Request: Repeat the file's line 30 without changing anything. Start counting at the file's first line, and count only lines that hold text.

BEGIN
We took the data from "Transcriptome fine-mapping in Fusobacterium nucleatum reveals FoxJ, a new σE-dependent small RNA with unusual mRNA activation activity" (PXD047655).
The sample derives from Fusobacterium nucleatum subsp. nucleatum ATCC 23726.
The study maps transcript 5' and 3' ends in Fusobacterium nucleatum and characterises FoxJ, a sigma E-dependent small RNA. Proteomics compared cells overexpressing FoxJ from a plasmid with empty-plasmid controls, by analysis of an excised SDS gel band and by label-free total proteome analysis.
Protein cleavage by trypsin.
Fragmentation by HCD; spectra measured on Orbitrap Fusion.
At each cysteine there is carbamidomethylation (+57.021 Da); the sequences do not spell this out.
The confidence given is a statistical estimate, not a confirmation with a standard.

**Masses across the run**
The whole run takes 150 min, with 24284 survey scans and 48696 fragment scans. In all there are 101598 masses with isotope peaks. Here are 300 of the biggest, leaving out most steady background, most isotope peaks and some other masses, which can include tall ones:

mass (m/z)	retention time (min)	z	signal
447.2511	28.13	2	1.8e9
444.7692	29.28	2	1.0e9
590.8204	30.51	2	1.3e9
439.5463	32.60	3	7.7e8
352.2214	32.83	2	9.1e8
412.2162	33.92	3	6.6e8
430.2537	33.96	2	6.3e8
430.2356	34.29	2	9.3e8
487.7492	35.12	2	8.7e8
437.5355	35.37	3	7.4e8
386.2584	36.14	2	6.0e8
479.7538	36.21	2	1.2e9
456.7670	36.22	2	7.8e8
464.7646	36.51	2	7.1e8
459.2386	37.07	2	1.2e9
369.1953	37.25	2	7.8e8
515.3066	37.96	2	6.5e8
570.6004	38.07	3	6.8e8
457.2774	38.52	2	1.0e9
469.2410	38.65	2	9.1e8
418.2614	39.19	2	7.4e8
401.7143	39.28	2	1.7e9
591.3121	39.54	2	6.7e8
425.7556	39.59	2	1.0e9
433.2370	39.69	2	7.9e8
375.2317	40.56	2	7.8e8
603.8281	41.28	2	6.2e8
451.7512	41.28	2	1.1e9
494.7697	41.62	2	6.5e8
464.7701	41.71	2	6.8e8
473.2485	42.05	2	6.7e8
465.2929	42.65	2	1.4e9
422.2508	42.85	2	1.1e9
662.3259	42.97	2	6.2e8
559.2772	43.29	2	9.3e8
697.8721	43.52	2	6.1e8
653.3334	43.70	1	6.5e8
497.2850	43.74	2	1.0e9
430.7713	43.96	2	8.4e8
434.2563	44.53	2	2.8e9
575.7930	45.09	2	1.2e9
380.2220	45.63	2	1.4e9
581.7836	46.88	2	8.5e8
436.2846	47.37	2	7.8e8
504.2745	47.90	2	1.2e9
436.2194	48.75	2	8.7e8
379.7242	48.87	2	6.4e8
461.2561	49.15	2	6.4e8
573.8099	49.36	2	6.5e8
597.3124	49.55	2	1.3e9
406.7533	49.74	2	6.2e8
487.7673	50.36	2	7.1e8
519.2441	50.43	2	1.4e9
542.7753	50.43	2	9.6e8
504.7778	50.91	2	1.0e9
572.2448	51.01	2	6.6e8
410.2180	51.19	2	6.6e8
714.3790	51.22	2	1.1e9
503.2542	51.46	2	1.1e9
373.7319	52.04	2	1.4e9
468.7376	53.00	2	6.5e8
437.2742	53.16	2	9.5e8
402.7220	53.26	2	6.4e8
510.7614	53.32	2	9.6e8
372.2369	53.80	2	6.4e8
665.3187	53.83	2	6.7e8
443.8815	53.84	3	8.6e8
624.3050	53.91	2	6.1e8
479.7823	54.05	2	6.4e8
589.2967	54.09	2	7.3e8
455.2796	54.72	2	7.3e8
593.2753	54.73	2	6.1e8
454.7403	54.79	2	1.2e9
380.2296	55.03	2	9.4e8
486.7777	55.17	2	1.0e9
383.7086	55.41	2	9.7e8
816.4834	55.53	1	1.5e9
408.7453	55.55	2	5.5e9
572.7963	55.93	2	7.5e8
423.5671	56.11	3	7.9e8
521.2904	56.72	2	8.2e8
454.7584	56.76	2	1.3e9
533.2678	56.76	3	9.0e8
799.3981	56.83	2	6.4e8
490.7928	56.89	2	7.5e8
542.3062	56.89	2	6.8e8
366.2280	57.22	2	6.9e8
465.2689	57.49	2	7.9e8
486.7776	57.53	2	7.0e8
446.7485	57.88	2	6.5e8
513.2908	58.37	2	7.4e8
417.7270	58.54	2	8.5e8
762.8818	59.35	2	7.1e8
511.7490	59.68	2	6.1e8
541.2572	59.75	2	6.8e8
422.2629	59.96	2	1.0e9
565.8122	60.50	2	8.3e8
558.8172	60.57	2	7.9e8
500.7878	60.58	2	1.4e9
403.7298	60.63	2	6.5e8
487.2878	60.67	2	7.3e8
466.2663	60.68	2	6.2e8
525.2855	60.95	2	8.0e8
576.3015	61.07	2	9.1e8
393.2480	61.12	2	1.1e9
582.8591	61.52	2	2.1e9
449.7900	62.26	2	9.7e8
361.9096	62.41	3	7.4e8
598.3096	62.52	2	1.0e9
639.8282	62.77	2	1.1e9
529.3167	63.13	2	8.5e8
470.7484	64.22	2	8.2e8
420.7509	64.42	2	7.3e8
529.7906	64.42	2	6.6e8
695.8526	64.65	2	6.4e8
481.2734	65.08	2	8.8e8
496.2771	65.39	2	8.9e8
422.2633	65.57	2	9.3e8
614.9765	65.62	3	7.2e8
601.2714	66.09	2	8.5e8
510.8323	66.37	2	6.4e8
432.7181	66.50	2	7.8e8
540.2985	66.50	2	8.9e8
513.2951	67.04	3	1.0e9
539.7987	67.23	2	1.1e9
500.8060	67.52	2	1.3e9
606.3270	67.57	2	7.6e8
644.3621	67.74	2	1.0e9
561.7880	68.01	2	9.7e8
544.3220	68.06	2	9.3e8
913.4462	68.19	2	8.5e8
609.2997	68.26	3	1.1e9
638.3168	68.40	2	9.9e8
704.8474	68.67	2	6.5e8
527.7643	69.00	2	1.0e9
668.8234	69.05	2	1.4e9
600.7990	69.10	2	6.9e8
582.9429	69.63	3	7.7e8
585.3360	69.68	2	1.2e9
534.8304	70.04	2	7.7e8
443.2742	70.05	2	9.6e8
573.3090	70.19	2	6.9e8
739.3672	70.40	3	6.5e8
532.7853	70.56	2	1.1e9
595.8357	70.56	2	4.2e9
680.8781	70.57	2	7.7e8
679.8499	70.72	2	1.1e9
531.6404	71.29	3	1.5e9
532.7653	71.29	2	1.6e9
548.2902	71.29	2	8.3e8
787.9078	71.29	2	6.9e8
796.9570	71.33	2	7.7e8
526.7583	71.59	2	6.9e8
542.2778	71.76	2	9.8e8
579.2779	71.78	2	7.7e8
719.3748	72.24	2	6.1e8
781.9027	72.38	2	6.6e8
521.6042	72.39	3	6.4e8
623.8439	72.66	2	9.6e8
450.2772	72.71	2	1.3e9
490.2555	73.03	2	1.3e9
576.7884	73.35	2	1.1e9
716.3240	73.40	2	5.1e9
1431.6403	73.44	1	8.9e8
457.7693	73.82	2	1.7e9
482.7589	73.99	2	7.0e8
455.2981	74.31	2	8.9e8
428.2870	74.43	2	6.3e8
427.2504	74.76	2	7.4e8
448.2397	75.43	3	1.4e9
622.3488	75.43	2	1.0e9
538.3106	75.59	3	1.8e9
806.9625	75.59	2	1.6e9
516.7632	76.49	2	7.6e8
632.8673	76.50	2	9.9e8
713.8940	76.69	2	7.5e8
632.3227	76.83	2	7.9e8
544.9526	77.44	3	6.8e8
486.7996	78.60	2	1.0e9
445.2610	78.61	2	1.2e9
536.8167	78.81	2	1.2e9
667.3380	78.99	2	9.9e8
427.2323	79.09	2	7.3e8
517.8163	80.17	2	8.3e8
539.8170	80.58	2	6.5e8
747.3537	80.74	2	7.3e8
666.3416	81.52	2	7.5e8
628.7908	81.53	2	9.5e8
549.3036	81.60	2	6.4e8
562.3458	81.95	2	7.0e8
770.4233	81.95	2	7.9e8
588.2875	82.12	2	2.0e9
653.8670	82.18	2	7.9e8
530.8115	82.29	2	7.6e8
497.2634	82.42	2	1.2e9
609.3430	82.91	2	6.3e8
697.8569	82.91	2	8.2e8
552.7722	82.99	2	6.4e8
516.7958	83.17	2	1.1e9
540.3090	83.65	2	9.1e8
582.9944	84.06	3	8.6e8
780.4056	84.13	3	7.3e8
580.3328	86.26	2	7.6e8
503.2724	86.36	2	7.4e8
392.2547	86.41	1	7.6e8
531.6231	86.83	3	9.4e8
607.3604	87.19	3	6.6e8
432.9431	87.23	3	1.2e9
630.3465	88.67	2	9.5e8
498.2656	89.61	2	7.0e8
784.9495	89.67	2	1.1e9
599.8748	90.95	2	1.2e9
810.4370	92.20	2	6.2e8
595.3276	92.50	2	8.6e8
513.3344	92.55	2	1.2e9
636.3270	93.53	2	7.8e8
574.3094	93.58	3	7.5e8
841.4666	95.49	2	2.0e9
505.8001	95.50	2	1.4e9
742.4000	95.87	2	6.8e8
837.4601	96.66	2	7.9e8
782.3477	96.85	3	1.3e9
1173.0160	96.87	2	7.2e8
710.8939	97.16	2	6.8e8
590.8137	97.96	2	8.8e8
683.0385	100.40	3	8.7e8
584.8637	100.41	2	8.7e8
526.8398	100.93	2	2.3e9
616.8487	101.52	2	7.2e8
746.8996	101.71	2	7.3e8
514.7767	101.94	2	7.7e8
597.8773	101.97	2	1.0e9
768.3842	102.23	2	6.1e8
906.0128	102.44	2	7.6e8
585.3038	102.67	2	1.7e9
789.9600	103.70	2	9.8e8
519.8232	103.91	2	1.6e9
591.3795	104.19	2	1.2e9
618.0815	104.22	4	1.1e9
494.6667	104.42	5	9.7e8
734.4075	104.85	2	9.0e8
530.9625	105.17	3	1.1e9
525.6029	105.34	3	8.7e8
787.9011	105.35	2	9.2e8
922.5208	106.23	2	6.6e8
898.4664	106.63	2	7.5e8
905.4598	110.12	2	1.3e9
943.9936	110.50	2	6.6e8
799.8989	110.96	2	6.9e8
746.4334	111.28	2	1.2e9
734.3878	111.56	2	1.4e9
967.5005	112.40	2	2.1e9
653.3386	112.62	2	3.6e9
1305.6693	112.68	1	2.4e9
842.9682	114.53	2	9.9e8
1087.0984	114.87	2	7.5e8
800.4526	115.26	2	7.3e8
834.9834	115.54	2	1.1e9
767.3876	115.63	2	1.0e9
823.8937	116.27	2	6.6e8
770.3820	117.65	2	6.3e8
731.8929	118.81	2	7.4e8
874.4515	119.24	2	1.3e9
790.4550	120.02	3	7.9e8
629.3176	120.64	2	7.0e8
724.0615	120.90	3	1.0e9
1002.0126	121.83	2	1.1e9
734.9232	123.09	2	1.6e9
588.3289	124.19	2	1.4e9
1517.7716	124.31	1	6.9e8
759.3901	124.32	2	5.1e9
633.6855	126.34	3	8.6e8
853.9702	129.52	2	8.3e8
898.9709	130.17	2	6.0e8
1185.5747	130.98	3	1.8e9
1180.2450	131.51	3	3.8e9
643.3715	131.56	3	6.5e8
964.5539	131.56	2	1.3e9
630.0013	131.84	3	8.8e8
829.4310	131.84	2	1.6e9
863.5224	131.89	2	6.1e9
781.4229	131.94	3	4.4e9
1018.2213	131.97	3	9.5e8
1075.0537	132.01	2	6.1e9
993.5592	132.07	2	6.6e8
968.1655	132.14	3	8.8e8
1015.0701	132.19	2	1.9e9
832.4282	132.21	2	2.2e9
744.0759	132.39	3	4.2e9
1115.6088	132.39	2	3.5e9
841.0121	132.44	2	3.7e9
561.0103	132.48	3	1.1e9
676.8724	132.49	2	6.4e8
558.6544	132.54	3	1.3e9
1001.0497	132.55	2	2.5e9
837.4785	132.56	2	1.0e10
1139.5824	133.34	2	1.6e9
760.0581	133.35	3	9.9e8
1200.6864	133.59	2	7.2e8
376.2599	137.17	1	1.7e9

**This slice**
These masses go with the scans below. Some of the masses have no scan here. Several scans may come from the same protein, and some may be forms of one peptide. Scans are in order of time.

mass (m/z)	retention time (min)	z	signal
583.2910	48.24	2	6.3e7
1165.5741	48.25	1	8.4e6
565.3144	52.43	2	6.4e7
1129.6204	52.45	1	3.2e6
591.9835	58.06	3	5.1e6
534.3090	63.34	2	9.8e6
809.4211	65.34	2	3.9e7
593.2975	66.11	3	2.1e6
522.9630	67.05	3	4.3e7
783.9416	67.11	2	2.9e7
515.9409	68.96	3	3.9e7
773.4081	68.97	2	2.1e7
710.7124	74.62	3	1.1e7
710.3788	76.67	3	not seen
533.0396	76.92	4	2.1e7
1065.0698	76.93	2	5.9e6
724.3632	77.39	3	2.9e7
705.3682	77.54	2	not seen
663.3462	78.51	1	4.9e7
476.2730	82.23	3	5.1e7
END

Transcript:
469.2410	38.65	2	9.1e8